Browse Prior Art Database

Tester Station Independent Relay Drive

IP.com Disclosure Number: IPCOM000088043D
Original Publication Date: 1977-Apr-01
Included in the Prior Art Database: 2005-Mar-04
Document File: 2 page(s) / 43K

Publishing Venue

IBM

Related People

Charneski, R: AUTHOR [+2]

Abstract

A tester language exists which controls analog test conditions and measurement functions. One instruction (Opcode 3E) in the language is used to control relay drive logic. In this way external custom-built relay-controlled test functions can be added to the basic tester capabilities. However, this instruction and its logic is limited in its control to periods when the testing station (one out of four) is selected and is otherwise reset.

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Tester Station Independent Relay Drive

A tester language exists which controls analog test conditions and measurement functions. One instruction (Opcode 3E) in the language is used to control relay drive logic. In this way external custom-built relay-controlled test functions can be added to the basic tester capabilities. However, this instruction and its logic is limited in its control to periods when the testing station (one out of four) is selected and is otherwise reset.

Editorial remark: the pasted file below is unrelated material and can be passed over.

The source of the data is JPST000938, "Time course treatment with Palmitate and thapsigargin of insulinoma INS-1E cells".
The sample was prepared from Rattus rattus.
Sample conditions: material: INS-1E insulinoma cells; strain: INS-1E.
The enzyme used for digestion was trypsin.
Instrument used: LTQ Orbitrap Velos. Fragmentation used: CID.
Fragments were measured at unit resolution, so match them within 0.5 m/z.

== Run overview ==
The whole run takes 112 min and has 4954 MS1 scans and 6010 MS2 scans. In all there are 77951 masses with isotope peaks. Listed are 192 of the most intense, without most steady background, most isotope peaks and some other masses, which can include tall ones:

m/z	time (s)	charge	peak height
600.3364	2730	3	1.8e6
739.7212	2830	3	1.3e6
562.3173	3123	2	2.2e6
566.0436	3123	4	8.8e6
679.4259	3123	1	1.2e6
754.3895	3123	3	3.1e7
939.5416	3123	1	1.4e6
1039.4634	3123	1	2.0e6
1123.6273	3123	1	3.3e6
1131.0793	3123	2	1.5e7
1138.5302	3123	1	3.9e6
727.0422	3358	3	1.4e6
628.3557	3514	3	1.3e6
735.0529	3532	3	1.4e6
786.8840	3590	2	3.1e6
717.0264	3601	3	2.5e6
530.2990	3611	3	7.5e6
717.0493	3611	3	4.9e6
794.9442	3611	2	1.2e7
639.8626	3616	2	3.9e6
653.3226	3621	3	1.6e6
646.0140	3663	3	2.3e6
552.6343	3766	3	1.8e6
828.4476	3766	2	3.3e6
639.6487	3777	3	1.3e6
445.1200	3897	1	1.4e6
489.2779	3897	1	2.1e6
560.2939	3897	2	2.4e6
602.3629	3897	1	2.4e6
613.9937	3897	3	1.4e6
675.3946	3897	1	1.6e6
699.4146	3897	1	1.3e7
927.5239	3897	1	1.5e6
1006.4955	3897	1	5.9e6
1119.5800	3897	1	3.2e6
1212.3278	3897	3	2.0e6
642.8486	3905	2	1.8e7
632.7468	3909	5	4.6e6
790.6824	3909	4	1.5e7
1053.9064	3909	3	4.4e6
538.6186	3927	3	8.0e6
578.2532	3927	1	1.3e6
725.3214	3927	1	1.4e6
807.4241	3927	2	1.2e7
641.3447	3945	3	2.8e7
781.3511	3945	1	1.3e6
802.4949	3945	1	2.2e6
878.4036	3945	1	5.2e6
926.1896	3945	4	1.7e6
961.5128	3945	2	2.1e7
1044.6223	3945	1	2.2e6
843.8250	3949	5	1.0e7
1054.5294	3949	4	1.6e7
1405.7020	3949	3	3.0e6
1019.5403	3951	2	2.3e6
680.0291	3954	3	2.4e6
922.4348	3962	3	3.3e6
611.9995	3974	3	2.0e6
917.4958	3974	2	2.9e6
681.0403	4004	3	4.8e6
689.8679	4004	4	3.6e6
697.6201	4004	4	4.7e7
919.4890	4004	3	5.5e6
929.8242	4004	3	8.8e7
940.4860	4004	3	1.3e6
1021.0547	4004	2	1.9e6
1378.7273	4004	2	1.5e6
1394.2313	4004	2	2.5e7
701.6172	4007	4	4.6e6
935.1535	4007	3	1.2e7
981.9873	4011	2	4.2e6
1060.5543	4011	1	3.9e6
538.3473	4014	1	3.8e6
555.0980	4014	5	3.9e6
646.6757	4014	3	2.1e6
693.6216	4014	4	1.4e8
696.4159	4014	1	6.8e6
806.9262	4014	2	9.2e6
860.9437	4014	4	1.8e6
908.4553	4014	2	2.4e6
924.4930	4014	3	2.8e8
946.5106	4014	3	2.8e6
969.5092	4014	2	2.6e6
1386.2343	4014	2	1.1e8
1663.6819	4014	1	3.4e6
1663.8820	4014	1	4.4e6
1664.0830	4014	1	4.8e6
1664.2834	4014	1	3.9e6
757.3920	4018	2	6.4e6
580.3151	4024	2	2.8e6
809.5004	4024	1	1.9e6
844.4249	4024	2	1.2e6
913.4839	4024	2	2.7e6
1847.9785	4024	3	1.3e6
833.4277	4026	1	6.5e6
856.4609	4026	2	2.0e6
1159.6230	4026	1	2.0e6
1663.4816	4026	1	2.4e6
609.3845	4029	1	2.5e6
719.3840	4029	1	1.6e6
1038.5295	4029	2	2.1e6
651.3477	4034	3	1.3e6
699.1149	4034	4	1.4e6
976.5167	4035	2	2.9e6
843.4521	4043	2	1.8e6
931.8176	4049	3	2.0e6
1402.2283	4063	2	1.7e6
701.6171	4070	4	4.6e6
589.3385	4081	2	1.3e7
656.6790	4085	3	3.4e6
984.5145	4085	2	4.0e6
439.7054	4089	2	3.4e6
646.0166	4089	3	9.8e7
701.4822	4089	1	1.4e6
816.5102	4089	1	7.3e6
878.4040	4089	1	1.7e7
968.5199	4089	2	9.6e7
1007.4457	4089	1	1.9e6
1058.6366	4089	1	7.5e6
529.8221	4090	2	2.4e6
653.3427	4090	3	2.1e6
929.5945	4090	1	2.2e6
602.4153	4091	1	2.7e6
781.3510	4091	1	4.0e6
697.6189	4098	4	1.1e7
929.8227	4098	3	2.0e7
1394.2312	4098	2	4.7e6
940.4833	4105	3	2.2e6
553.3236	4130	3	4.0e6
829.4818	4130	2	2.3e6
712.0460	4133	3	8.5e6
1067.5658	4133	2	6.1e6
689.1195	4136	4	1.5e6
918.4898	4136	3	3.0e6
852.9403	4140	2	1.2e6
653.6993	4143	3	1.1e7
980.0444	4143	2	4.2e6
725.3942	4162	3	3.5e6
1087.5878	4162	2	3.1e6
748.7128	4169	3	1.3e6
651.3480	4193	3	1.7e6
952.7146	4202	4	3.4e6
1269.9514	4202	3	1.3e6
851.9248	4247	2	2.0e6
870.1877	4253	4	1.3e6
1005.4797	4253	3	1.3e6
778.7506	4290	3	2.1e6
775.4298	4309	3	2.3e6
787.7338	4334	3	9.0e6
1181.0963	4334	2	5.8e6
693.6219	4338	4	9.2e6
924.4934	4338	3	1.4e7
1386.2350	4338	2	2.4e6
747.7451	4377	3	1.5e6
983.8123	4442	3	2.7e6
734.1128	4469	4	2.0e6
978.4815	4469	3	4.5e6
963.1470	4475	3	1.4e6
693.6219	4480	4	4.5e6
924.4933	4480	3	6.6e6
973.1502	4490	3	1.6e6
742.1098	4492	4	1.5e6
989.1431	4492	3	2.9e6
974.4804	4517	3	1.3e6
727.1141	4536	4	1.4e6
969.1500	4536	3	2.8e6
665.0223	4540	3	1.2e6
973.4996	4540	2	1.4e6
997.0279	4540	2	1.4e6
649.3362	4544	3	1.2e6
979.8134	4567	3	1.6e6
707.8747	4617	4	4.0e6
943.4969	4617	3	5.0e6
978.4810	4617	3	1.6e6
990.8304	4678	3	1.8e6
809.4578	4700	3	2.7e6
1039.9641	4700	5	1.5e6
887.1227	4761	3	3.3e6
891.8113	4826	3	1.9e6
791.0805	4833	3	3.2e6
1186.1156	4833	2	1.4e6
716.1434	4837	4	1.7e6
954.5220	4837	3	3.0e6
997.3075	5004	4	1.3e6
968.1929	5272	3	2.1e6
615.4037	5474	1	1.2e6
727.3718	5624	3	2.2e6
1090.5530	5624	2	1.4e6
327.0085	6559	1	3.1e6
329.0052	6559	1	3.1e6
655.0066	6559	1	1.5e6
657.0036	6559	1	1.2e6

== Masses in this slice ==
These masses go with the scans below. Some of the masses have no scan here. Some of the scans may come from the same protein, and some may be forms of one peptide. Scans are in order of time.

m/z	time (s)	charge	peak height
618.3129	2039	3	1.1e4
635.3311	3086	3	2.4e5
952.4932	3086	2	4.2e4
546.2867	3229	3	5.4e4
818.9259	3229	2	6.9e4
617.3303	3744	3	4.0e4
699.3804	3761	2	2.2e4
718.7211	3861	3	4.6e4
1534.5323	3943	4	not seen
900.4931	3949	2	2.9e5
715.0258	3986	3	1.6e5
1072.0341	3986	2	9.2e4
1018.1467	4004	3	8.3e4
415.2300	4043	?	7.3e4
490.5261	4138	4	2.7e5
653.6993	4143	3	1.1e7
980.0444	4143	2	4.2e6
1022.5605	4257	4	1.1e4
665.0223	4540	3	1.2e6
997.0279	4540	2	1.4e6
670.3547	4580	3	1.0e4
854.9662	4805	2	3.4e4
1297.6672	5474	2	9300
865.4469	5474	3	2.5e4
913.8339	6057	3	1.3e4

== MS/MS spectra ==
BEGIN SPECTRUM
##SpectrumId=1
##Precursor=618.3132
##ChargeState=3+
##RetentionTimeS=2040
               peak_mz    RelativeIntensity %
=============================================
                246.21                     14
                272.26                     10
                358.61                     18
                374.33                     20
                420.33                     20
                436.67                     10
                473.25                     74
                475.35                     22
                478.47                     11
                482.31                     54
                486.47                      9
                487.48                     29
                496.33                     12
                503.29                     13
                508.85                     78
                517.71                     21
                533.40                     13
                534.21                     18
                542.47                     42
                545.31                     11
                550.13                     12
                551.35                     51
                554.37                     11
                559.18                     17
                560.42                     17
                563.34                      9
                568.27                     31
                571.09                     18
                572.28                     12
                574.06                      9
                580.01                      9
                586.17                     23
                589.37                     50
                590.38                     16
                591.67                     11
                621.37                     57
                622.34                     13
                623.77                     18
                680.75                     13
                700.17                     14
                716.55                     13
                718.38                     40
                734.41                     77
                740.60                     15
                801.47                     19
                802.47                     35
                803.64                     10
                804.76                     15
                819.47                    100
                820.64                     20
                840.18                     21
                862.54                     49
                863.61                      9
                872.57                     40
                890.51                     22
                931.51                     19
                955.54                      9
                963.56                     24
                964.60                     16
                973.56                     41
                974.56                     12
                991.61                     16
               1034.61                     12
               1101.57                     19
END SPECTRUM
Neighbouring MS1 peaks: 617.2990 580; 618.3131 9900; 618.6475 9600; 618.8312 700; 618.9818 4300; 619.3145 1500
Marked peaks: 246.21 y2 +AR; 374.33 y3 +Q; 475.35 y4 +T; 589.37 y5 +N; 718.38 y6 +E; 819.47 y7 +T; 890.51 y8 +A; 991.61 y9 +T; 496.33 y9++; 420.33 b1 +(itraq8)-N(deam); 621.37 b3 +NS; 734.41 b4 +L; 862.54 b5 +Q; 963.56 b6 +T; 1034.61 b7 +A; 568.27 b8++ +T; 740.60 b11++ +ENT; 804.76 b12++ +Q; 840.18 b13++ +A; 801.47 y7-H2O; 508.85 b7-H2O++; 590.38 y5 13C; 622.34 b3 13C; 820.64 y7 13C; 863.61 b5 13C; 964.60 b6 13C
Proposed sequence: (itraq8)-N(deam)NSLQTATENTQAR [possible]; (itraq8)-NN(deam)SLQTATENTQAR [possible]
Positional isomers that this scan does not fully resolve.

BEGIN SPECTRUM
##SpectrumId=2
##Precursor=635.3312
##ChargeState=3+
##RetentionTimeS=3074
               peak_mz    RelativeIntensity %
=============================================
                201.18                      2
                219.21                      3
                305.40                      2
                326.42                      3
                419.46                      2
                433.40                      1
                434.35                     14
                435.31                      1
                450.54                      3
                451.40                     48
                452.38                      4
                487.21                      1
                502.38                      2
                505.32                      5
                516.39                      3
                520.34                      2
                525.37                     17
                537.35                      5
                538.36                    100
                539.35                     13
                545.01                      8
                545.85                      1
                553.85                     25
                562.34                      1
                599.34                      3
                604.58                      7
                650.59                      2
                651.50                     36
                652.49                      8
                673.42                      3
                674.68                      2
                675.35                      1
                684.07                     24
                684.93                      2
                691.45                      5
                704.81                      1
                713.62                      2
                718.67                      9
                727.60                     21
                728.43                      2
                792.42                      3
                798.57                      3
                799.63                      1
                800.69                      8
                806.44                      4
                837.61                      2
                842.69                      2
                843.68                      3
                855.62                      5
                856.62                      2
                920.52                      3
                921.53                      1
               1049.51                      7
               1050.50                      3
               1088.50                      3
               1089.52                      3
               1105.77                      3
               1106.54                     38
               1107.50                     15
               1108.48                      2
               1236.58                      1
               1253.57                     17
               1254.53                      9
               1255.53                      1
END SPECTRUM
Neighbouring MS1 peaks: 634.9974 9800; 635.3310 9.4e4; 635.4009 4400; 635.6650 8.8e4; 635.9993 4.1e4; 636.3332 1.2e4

This technique provides logic which allows control of additional relay drivers independent of which test station is selected, and maintains these control conditions until independently reset. The additional instructions necessary to program this feature are Opcodes 3A, 3B, 3C, 3D and 3F. Opcode 3F like Opcode 3E is station selected dependent, but has independent reset. The control program and the language assembler are modified to accept these additional instructions. The simplified logic added to perform this function is shown in the drawing. The new instructions are similar in format to that of the 3E instruction, 2 hexadecimal addressing characters followed by 10 hexadecimal characters representing the binary states of up to 40 relay drive latches.

In certain classes of testing (test, stress, retest) where stress times are long, this approach provides a severalfold increase in tester thruput.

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